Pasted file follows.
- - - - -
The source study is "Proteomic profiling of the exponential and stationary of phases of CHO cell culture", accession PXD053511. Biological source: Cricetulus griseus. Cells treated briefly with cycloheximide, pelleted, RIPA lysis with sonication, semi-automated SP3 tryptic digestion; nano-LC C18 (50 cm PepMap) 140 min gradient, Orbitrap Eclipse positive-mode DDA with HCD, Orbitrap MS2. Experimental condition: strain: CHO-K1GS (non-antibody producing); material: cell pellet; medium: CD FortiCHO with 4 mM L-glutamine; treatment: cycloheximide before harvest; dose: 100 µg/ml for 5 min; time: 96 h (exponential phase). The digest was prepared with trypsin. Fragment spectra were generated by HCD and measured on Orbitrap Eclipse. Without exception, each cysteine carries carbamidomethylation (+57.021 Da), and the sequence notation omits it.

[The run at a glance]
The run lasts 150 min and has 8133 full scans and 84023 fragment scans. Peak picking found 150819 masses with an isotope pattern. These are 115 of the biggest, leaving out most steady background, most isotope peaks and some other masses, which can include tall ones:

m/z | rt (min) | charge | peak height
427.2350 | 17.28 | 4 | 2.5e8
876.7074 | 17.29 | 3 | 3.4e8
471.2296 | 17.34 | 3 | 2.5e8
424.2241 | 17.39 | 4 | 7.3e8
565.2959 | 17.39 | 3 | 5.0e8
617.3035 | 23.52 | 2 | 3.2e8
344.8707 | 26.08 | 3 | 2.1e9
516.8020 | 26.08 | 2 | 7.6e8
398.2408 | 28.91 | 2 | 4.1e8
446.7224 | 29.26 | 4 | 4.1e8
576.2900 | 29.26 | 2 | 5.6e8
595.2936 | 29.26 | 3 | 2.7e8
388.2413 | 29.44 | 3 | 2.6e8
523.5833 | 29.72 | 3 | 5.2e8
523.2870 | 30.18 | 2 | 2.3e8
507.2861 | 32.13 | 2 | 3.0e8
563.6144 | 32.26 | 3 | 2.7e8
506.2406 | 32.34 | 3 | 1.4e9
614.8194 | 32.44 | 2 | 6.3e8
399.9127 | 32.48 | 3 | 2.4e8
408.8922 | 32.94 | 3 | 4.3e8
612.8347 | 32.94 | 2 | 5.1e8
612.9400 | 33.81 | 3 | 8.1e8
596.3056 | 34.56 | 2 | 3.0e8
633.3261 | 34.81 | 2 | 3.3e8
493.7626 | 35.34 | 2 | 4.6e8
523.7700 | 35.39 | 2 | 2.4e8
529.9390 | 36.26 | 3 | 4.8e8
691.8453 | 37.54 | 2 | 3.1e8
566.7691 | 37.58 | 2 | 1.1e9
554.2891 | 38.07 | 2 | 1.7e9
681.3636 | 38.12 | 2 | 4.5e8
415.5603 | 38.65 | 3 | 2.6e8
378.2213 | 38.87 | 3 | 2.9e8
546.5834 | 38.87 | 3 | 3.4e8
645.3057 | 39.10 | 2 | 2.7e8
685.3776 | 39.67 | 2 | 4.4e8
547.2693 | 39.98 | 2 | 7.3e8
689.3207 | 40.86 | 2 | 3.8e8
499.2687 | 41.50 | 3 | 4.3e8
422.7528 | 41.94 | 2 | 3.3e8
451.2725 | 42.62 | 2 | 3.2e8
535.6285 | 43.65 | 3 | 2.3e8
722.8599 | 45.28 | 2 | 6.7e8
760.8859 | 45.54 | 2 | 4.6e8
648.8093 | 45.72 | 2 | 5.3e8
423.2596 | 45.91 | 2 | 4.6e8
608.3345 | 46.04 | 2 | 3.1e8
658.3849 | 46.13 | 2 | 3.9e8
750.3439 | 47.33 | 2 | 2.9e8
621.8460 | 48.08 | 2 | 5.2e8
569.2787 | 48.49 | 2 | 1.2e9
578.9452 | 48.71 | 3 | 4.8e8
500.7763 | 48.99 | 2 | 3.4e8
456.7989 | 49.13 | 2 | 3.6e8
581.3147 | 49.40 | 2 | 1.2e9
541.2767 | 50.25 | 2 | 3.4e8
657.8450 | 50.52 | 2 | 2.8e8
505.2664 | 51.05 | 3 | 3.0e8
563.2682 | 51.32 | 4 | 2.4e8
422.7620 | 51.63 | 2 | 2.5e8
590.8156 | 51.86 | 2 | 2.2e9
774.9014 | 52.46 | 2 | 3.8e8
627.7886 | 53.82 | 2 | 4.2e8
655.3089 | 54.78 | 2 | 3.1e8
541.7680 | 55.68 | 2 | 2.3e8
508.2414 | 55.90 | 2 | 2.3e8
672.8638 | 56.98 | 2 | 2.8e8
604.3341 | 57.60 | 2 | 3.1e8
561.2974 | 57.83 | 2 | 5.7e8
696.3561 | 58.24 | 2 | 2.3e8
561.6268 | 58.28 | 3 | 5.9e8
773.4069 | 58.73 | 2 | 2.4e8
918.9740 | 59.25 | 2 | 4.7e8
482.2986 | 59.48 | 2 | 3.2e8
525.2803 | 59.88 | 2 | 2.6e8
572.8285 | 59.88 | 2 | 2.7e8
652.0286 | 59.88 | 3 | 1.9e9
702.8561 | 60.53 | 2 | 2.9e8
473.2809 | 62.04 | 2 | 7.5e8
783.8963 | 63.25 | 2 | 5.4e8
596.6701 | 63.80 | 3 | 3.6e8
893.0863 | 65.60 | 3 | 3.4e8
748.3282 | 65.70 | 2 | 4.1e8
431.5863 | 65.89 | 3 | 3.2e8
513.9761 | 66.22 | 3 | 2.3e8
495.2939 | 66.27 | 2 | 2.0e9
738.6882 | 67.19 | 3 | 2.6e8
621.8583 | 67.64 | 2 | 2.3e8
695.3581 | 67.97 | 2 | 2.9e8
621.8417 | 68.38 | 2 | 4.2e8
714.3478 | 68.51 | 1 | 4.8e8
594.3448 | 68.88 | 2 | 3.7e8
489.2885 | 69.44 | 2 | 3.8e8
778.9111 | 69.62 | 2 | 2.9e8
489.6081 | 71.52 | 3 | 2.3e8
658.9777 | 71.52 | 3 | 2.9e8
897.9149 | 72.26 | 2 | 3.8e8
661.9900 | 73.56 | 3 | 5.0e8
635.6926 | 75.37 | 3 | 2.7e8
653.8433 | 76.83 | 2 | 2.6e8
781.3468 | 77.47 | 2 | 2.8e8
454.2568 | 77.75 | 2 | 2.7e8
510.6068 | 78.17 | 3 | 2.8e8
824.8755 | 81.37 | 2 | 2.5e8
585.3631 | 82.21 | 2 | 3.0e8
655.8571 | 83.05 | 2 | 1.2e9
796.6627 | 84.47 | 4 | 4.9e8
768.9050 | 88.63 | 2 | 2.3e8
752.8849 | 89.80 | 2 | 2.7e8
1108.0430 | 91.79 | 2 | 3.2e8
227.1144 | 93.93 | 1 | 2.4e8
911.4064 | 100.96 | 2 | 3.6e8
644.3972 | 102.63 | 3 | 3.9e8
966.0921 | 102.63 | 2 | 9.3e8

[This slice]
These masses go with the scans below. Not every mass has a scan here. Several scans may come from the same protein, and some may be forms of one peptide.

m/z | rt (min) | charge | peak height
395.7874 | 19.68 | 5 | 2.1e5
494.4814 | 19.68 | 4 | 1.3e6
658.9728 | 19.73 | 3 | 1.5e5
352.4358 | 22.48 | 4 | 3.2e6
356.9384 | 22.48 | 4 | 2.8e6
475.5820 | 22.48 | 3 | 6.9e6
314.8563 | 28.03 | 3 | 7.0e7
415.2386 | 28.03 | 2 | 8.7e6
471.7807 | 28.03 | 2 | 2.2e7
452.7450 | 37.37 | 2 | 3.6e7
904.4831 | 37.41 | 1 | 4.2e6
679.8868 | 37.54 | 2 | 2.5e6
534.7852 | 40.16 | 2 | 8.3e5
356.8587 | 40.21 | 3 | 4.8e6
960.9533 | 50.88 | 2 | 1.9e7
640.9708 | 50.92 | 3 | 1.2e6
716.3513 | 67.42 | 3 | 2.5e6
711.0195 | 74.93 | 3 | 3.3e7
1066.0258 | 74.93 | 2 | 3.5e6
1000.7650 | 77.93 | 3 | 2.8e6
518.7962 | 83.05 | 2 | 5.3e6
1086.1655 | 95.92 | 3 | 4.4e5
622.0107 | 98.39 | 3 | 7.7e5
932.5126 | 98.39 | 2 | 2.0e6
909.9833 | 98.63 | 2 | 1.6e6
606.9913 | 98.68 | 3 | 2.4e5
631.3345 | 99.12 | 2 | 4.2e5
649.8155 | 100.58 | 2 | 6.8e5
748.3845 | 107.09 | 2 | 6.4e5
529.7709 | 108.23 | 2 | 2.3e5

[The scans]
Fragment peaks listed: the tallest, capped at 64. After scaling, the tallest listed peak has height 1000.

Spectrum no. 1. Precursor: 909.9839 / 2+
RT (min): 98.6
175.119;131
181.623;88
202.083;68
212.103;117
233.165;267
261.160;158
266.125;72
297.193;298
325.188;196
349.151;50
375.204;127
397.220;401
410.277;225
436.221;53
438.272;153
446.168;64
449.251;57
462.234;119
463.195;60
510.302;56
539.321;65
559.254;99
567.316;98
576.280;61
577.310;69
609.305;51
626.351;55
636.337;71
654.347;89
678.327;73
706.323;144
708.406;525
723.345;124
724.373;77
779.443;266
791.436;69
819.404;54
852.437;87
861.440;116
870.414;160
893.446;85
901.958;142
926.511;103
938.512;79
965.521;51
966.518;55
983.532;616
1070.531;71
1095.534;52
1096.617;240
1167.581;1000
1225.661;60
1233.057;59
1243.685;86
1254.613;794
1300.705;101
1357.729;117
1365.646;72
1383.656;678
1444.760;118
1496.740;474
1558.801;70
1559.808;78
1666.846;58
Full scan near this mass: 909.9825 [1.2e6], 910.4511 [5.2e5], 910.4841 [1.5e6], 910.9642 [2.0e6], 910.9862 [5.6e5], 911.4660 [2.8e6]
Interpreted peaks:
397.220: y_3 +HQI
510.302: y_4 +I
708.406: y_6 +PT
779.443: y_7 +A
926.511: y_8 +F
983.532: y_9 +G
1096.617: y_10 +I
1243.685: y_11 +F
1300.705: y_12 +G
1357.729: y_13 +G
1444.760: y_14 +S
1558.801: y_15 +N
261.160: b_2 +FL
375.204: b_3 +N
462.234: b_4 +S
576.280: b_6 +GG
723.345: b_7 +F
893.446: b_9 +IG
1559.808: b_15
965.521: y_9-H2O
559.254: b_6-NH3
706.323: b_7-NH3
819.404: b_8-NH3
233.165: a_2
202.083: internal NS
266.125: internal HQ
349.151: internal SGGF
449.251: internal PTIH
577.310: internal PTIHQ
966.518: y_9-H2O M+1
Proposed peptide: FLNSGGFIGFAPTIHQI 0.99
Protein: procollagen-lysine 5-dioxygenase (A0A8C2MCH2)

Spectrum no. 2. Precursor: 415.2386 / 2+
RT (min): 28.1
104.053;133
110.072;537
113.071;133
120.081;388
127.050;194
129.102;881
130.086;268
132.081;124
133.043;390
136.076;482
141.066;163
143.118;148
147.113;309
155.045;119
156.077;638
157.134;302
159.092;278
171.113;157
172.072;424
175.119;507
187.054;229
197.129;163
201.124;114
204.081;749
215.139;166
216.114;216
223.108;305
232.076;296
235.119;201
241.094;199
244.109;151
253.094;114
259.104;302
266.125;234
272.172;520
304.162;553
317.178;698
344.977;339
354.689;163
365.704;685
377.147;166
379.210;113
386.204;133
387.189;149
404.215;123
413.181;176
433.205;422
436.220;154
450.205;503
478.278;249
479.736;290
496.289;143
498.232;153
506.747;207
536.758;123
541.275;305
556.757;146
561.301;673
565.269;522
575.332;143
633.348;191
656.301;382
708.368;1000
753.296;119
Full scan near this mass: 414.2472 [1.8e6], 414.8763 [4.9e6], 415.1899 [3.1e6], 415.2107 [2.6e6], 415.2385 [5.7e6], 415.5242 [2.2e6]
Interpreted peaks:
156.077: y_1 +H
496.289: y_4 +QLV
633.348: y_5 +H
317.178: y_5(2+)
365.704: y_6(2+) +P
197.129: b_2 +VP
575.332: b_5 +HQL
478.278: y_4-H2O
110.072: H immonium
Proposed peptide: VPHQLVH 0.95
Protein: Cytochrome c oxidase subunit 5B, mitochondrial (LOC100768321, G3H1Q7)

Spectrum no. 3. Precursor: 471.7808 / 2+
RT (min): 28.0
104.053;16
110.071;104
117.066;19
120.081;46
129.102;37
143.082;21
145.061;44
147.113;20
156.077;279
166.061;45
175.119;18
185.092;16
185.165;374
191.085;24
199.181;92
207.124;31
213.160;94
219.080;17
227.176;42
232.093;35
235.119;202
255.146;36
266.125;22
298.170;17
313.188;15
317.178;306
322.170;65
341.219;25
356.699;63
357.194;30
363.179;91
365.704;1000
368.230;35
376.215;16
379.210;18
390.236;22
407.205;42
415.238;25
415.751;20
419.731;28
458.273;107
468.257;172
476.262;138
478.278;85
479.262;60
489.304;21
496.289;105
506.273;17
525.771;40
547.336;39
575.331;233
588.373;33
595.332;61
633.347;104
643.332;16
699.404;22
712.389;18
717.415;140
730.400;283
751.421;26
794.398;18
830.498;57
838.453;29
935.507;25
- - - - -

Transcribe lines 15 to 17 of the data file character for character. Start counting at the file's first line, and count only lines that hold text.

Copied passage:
576.2900 | 29.26 | 2 | 5.6e8
595.2936 | 29.26 | 3 | 2.7e8
388.2413 | 29.44 | 3 | 2.6e8